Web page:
Holistic medicine

Holistic (also spelled "wholistic") medicine is the ancient art and science of healing that addresses the whole person and emphasizes the inseparable connection of mind, body, and spirit in promoting health and treating illness. Holistic medical care adheres to three basic tenets: recognizing the psychological, environmental, and social contributions to disease; actively involving the patient in the treatment process; and emphasizing preventive medicine, alternative therapies, and a lifestyle that lessens the probability of developing disease.

Over 5,000 years ago, ancient healing traditions in India and China stressedliving a healthy life that was in harmony with nature. Socrates (4th centuryB.C.) also advocating treating the whole person, stating that"the part can never be well unless the whole is well."

The term holism was introduced by Jan Christiaan Smuts in 1926 as a way of viewing living things as "entities greater than and different from the sum of their parts." The holistic movement, however, gathered impetus in the late 1960s as a reaction to what some observers viewed as the increasing roleof costly and depersonalizing medical technology, and a nearly universal dependence on drugs in the diagnosis and treatment of disease. Although the older, nineteenth-century concept of a physician had been basically humanistic, critics of more recent developments charged that advanced medical technology had led physicians to treat organs rather than whole persons. In addition, manychronic conditions did not respond to standard medical treatments.

Several publications that provided the groundwork for this movement include Man, Medicine, and Environment (1958) and Health and Disease (1965). In both books, the author, microbiologist René Dubos, emphasizedthe role played by social change in conquering infectious diseases. In addition, social critic Ivan Illich, in Medical Nemesis (1975), and health-care policy expert, Rick Carlson, in The End of Medicine (1975), addressed the dehumanizing aspect of technological medicine and predicted its replacement by a more individualized medical system.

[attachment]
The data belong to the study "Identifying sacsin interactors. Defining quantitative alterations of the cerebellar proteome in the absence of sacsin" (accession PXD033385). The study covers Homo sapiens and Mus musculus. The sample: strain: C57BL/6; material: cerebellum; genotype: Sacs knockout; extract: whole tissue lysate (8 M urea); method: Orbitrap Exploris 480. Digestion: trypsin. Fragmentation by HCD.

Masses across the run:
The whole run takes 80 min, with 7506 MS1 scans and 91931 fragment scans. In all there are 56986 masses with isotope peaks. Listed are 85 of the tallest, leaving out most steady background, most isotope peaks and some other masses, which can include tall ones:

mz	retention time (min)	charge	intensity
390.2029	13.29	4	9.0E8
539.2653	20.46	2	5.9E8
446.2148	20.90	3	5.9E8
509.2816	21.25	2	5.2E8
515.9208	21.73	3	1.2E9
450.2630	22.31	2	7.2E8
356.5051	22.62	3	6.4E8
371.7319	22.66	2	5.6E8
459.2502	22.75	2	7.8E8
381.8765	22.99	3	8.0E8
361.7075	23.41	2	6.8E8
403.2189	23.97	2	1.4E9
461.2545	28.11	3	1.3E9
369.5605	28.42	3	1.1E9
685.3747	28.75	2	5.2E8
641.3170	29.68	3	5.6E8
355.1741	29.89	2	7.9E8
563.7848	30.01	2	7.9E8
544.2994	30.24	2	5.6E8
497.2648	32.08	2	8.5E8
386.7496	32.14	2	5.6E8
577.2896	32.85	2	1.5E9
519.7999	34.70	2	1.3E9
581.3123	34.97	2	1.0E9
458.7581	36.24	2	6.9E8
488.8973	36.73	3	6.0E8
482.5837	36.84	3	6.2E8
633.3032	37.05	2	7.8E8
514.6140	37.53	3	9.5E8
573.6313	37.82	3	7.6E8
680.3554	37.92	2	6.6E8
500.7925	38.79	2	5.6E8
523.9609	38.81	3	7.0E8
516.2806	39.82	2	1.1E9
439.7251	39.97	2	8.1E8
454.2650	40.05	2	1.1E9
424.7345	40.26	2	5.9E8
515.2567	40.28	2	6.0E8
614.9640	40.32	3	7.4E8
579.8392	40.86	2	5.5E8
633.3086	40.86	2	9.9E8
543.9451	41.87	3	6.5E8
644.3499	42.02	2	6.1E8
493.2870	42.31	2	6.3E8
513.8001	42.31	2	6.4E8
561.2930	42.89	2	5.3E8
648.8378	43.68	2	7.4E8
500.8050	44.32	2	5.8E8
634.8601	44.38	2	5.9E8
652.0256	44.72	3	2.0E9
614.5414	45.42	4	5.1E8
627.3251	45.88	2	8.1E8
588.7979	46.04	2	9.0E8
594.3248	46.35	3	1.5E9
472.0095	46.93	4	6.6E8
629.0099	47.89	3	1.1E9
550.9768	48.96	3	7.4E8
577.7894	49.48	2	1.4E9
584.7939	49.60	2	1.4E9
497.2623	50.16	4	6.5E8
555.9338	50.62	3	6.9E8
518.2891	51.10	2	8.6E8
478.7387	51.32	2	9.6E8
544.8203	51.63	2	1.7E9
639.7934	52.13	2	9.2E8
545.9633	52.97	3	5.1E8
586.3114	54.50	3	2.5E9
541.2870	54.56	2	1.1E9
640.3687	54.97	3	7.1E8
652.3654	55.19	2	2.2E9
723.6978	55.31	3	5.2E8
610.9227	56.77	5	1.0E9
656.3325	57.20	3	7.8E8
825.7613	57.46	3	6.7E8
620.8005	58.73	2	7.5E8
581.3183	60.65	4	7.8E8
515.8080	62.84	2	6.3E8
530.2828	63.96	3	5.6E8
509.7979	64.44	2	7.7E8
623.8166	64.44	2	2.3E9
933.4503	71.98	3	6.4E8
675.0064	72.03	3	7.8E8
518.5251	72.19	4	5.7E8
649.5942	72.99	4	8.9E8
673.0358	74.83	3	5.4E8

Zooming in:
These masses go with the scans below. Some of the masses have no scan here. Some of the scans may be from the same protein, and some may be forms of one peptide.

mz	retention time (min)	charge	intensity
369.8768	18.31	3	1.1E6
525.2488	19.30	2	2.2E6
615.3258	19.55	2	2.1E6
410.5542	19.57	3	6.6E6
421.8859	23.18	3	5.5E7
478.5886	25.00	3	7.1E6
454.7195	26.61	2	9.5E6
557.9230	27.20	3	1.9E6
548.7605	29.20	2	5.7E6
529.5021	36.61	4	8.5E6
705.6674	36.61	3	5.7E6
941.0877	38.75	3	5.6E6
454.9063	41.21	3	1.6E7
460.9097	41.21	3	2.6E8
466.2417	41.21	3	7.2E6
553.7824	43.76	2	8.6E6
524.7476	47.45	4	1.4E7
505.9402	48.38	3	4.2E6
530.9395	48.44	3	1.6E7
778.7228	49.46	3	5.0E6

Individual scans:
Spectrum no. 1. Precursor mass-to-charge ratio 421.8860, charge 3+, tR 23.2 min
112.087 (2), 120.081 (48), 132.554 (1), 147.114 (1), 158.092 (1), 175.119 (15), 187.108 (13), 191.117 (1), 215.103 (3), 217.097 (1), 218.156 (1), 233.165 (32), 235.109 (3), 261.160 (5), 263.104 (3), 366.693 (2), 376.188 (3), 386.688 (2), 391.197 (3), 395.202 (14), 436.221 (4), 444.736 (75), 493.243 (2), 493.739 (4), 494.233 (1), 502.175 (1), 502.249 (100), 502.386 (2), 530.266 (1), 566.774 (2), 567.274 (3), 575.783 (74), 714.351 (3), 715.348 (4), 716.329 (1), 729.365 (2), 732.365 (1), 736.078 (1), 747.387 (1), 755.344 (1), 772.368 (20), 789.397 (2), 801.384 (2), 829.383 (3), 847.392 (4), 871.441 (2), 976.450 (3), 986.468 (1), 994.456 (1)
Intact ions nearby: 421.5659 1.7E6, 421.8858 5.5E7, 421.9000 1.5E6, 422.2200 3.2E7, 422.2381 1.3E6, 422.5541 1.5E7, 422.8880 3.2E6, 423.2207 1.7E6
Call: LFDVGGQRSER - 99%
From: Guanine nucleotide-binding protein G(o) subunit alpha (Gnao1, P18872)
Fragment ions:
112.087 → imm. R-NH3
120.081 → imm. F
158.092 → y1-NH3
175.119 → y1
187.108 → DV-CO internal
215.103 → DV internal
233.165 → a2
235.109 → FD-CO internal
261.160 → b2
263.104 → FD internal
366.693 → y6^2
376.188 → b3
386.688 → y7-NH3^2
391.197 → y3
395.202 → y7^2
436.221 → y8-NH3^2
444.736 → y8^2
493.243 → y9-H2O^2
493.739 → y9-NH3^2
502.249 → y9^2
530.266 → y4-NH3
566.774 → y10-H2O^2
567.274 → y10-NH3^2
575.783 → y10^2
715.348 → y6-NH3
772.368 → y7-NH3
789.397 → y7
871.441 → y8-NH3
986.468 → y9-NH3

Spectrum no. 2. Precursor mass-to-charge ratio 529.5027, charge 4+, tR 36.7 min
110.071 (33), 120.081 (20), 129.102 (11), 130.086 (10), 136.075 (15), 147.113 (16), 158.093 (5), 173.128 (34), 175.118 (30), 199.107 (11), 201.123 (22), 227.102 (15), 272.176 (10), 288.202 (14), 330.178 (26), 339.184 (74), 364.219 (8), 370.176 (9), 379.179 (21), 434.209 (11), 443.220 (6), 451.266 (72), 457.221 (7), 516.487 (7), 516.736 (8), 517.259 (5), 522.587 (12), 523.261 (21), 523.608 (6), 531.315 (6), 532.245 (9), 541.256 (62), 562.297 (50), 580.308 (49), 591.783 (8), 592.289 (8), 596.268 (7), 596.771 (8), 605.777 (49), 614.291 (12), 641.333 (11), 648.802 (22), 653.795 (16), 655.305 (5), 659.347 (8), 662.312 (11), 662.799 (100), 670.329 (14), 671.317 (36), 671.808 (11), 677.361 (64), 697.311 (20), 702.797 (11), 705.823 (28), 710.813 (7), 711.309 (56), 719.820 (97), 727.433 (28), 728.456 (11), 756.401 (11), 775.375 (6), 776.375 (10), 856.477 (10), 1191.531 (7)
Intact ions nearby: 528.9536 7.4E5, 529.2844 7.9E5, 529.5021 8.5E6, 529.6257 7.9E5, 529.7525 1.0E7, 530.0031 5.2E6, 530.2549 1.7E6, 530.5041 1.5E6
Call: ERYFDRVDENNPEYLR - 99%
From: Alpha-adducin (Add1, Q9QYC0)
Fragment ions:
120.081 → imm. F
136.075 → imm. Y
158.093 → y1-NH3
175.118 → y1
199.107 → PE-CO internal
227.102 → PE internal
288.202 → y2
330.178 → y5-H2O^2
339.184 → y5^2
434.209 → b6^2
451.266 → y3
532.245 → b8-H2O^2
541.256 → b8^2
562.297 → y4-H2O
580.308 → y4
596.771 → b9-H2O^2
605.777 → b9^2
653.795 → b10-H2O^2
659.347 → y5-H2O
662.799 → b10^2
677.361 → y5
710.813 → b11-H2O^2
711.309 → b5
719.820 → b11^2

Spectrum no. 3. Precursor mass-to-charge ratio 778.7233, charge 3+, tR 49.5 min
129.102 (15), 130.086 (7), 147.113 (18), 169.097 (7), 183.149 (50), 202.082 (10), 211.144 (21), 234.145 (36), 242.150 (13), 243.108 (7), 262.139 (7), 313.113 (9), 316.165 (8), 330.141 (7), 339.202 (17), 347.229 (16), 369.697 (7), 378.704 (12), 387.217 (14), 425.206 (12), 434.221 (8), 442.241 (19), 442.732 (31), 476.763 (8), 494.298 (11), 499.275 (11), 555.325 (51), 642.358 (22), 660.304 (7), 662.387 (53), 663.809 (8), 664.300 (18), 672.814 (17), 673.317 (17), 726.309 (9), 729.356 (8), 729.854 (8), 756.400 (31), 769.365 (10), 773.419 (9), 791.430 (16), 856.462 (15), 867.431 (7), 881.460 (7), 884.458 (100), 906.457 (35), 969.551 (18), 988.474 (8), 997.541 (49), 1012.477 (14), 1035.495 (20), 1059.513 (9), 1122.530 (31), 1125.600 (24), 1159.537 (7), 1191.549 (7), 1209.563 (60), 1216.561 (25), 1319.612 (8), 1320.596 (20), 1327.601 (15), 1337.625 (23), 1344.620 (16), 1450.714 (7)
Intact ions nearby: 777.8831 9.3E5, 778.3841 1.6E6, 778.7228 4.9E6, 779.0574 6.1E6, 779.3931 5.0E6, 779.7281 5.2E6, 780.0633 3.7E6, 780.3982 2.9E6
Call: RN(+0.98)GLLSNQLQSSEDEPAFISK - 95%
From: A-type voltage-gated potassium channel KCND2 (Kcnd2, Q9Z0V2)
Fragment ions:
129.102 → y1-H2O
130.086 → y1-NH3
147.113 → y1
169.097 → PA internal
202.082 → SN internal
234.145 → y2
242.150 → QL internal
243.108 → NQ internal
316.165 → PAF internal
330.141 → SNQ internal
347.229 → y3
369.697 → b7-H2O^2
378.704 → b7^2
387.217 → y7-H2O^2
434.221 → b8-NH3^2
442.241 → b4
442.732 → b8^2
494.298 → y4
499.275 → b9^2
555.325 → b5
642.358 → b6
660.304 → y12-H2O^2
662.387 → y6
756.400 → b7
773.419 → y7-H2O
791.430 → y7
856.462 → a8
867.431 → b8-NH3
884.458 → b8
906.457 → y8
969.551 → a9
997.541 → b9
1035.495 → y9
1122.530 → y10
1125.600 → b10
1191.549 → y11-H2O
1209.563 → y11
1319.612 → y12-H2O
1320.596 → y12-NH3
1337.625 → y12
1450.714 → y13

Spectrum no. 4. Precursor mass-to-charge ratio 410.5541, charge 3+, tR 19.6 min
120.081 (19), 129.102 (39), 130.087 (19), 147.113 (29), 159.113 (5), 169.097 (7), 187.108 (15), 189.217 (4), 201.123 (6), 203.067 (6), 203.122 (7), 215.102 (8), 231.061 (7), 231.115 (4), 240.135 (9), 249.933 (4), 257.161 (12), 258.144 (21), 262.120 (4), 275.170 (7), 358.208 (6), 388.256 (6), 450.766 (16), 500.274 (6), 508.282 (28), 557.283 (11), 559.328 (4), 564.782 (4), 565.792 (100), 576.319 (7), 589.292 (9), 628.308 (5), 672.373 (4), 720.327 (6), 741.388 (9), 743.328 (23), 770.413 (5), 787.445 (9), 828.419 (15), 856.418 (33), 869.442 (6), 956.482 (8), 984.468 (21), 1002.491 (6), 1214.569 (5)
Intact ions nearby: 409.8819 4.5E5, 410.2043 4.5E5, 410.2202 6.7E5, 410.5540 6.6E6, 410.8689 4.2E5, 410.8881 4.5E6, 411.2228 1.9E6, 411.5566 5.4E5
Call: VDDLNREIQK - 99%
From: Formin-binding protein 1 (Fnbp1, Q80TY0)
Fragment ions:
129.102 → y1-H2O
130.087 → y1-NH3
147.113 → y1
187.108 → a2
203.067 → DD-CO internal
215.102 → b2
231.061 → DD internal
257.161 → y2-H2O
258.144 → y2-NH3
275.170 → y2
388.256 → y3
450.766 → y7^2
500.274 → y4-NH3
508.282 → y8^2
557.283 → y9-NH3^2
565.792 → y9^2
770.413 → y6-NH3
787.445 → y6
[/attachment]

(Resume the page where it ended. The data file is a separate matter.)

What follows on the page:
By the 1970s, the word "holistic" was commonly used in the field of health and medicine, and in 1978 the American Holistic Medical Association was foundedin the United States.

In addition to the belief that the whole is more than the sum of its parts, the principles of holistic medicine state that health is more than the absenceof disease. A common explanation is to view wellness as line on a continuum.The line represents all possible degrees of health. The left end of the linerepresents premature death. On the right end is the highest possible level of wellness and maximum well being. The midpoint of the line represents an apparent lack of disease, thus placing all levels of illness on the left side ofthe wellness continuum. The right half indicates that even when no illness seems to be present, there is still much room for improvement. Holistic health, therefore, is looked at as an ongoing process.

Holistic medicine maintains that the majority of illnesses and premature death can be traced back to lifestyle choices. While the dangers connected with drugs, alcohol, nicotine, and unprotected sexual activity are well known, theimpact of excesses in such things as sugar, caffeine, and negative attitudes are considerably less publicized. Combined with deficiencies in exercise, nutritious foods, and self-esteem, these excesses gradually accumulate harmful effects. With time, they diminish the quality of life within that human being and can set the stage for illness.

According to the ideas of holistic medicine, quality of life, in the presentand in the future, is being determined by a multitude of seemingly insignificant choices made every day.

While preventing illness is important, holistic medicine focuses on reachinghigher levels of wellness. However, when disease and chronic conditions occur, the principles of holistic medicine can also be applied. Holistic health care professionals (physicians, nurses, acupuncturists, herbalists, for example) use the holistic approach in partnership with their patients and recommendtreatments that support the body's natural healing system.

A holistic approach to healing means more than eliminating symptoms. In holistic medicine, a symptom is considered the body's message that something needsattention. The symptom is used as a guide to look beneath the surface for the root cause.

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